CVN screenshot of plaintiff Dale Jolly under cross-examination
Spartanburg - An attorney for a former Duke Energy worker who inspected asbestos-containing valves in nuclear power plants told a South Carolina state court jury on Monday that the valve’s manufacturers are responsible for his client’s mesothelioma, a deadly form of cancer linked to asbestos exposure.
73-year-old Dale Jolly claims he developed mesothelioma, which affects the lining of the lungs, as a result of years working with thousands of valves used in various Duke plants. Jolly’s lawyers allege that while Duke took proactive steps to protect workers from asbestos exposure, valve manufacturers Fisher Controls International LLC and Crosby Controls International LLC chose to continue using asbestos despite being aware of its health risks.
Simona Farrise, who is of counsel to lead plaintiffs firm Dean Omar Branham LLP told jurors during her opening statement that Jolly’s exposure came specifically from the asbestos-containing gaskets inside the valves. Ms. Farrise is also the founder of The Farrise Law Firm based in California.
“So where did the asbestos come from? It came from within, if you will, the literally hundreds if not thousands of valves that Crosby made, designed, and sold to Duke at these various plants,” Farrise told jurors, according to a Courtroom View Network webcast of the trial.
Jolly received his mesothelioma diagnosis in January 2016 and sued dozens of companies the following April, including Georgia Pacific, Union Carbide, Pfizer and General Electric. Only Fisher and Crosby remained as defendants when the case went to trial. Jolly worked for Duke from 1979, when he began as a pipe fitter, until 2003, when he retired as an ultrasonic quality control inspector.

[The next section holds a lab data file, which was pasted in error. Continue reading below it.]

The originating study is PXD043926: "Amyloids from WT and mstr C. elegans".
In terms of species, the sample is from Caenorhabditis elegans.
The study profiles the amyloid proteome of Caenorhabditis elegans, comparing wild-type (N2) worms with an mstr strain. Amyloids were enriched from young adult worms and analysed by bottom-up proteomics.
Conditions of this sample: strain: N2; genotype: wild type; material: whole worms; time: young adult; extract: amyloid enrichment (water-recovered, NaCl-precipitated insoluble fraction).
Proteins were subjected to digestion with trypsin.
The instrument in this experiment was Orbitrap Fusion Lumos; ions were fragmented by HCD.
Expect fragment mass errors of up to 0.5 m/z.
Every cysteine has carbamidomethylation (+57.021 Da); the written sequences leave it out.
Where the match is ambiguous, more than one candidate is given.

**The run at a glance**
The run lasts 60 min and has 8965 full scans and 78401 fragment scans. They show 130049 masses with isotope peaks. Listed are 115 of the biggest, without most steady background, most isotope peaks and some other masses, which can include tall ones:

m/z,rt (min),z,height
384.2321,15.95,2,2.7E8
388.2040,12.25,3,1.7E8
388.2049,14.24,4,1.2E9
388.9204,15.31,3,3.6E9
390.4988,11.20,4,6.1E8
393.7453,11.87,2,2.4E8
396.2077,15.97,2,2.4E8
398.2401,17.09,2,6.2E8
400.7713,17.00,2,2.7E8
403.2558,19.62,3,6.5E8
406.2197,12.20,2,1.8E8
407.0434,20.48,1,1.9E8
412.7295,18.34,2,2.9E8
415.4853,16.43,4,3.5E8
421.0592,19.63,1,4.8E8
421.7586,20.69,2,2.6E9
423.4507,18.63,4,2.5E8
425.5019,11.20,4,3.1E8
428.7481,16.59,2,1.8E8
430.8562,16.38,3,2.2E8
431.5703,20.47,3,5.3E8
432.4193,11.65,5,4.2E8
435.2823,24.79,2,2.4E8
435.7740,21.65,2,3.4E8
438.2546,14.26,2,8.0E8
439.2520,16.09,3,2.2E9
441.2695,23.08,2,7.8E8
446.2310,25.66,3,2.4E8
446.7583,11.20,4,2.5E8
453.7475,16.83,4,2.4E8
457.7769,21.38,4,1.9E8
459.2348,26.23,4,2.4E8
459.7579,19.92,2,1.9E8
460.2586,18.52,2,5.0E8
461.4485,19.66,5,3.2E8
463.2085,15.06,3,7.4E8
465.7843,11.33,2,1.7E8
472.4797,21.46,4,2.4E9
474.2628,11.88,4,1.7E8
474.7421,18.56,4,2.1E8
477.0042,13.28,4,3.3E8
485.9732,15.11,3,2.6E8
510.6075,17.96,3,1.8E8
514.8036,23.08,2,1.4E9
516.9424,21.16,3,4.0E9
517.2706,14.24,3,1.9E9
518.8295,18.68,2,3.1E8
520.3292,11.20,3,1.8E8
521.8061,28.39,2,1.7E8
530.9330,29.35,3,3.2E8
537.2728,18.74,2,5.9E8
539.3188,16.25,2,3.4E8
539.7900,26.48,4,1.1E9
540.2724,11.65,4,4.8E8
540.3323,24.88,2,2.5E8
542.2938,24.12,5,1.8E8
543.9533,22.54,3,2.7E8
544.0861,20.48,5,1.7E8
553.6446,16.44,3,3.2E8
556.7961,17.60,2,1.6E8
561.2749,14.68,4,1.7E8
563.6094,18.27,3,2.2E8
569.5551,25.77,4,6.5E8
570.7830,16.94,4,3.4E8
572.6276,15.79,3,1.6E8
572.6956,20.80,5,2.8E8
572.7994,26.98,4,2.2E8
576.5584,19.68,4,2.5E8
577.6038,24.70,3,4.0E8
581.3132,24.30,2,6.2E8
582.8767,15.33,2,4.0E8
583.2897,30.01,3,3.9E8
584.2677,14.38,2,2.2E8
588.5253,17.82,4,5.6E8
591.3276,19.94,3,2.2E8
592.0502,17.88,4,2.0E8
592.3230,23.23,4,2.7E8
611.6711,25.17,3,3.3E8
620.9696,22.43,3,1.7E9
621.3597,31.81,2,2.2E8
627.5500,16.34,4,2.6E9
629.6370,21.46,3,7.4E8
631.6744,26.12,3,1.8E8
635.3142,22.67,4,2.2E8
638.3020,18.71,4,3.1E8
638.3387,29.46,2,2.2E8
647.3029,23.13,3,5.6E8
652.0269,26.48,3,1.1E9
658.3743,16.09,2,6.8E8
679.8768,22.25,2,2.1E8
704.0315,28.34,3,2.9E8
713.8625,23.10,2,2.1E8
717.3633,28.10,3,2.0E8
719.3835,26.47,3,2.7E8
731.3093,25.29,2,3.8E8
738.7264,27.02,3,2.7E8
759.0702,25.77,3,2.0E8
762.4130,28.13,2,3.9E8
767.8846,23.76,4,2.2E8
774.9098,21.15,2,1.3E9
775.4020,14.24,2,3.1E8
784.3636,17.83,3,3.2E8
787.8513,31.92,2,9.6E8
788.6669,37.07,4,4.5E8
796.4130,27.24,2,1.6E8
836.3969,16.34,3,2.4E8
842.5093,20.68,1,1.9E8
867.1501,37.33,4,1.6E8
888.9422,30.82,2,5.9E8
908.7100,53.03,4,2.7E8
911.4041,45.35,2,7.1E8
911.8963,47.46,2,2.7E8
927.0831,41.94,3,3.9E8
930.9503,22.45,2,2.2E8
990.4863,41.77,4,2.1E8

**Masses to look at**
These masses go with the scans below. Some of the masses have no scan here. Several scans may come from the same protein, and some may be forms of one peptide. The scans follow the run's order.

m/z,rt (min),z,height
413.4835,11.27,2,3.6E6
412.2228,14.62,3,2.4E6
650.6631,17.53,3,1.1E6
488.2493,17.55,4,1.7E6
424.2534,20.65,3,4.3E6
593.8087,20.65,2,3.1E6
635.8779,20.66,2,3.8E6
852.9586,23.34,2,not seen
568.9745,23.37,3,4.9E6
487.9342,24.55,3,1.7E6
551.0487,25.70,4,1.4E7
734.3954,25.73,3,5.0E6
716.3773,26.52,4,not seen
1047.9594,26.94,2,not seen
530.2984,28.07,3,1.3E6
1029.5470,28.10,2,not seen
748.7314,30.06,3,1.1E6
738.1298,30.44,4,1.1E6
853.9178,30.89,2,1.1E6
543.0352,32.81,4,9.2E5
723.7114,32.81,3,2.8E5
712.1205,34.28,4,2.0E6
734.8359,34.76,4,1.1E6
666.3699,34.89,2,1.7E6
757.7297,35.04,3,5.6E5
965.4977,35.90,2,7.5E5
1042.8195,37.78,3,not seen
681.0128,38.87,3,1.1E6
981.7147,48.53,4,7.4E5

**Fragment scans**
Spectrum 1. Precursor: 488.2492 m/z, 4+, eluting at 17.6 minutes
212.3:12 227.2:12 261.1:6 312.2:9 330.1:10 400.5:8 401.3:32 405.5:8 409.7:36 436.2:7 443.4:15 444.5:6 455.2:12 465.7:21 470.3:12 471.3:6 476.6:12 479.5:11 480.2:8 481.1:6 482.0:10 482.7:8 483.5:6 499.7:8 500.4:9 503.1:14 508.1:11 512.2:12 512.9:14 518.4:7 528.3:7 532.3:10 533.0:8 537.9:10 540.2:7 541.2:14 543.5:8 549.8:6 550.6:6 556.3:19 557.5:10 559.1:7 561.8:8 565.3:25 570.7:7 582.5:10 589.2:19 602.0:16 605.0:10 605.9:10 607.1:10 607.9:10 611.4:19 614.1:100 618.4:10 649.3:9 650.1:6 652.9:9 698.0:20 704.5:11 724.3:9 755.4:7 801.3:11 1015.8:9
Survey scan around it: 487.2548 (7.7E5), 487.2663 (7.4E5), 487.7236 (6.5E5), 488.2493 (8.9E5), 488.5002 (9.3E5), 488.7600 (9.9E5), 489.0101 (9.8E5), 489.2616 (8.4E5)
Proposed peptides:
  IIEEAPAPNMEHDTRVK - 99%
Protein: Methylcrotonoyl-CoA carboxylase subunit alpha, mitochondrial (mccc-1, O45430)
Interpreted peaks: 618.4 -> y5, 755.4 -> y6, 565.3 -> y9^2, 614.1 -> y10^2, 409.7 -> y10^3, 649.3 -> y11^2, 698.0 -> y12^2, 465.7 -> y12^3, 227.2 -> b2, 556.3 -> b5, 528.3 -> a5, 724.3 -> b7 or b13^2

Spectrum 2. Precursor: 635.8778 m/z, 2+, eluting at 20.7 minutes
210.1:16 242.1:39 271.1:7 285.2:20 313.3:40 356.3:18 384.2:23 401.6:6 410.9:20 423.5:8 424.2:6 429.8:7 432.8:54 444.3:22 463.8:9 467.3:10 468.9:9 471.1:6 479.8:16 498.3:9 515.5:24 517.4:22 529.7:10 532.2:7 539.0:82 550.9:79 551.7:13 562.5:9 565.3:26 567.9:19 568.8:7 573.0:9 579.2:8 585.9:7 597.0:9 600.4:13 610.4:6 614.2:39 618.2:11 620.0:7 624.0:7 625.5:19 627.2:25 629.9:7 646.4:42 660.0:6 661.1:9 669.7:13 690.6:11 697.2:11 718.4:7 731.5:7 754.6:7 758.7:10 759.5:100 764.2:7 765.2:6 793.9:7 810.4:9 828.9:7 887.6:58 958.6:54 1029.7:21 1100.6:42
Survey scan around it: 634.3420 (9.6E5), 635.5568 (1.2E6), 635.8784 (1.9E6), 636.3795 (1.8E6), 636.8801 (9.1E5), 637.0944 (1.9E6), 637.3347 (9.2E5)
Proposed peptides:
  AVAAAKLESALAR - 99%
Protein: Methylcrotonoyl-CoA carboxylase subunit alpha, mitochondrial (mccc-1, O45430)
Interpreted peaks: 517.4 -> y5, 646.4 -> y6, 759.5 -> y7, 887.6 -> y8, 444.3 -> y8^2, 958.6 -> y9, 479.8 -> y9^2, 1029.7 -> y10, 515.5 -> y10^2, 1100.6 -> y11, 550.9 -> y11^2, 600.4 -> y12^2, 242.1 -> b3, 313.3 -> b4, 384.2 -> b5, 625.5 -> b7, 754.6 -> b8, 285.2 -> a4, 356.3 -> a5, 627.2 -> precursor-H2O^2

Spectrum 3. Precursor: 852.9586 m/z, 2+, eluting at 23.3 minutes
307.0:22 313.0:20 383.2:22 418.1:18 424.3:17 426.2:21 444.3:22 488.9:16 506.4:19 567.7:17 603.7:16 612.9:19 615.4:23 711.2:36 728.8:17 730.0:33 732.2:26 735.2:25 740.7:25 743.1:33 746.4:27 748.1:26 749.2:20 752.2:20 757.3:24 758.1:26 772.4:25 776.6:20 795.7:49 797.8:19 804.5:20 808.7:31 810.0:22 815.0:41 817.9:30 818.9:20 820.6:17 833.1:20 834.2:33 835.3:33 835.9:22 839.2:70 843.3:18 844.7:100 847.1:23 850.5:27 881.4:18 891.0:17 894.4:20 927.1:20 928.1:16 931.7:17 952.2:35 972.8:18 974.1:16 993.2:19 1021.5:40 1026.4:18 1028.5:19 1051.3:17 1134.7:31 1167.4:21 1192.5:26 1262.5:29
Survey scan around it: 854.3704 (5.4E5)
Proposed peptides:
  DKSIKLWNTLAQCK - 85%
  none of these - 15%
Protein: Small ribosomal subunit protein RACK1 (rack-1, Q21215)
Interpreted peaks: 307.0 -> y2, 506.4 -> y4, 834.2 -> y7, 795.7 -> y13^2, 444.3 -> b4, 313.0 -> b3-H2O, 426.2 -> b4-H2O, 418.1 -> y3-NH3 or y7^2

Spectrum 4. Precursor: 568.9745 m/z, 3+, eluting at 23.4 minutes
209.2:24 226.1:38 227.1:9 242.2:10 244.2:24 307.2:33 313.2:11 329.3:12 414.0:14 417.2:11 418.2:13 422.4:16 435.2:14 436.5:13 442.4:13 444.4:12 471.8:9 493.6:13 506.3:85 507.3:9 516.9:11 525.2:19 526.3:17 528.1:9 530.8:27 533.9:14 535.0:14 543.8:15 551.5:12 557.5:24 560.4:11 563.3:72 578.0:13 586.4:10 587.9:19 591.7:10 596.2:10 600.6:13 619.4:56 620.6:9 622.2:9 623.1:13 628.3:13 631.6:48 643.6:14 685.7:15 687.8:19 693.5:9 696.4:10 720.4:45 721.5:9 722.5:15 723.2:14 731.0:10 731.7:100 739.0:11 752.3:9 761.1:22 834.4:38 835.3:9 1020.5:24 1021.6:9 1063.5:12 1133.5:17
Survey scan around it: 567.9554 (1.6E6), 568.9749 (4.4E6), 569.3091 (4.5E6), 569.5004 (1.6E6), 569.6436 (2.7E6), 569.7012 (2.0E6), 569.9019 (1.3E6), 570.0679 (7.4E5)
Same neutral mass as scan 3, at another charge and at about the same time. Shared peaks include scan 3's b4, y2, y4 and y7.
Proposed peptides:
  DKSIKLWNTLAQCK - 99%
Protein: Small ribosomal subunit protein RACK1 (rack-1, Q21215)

It was during these regular inspections of valves and their asbestos-containing gaskets that Jolly inhaled asbestos, Farrise said. She put special emphasis on his 1979 start date, telling jurors that by then the health risks of asbestos were well-known, and that the federal government had been involved in asbestos regulation as early as the 1930’s.
Farrise did not ask jurors for a specific amount of damages during her opening statement, but plaintiff verdicts in asbestos cases often reach into the millions of dollars, and Jolly’s attorneys are seeking both compensatory and punitive damages, according to court filings.
The defendants’ attorney, Timothy Bouch of Leath Bouch & Seekings LLP told jurors that while there was no dispute that Jolly’s cancer is the result of asbestos exposure, there is no way to prove the asbestos came specifically from Fisher and Crosby’s valves.
“All pancakes have two sides,” Bouch said, arguing to jurors that the two companies did not recommend or sell the “flange gasket” that Farrise claims was the principal cause of asbestos exposure.
During Jolly’s tenure with Duke, Bouch said he worked at numerous power plants and could have been exposed to asbestos from a wide range of sources. He pointed to Jolly’s deposition testimony, in which Bouch tols jurors that Jolly never mentioned Fisher or Crosby and claimed to have “never worked with a valve in his whole career.”
The trial before Judge Jean Toal, a former chief justice of the South Carolina Supreme Court who came out of retirement specifically to preside over asbestos trials throughout the state, is expected to last up to two weeks.
The full proceedings will be webcast live and recorded gavel-to-gavel by CVN.
Jolly and his wife are represented by lead counsel Jonathan Holder of the Texas-based firm Dean Omar Branham LLP and local South Carolina counsel Theile McVey and John Kassel of Kassel McVey, Attorneys at Law.
The defendants are represented by Timothy Bouch, Yancey McCleod II and Amy McLeod of Leath Bouch & Seekings LLP.
The case is Beverly Dale Jolly et al. v. General Electric Company et al., case number 2016-CP-42-01592 in the Court of Common Pleas for the Seventh Judicial Circuit of South Carolina.
E-mail David Siegel at firstname.lastname@example.org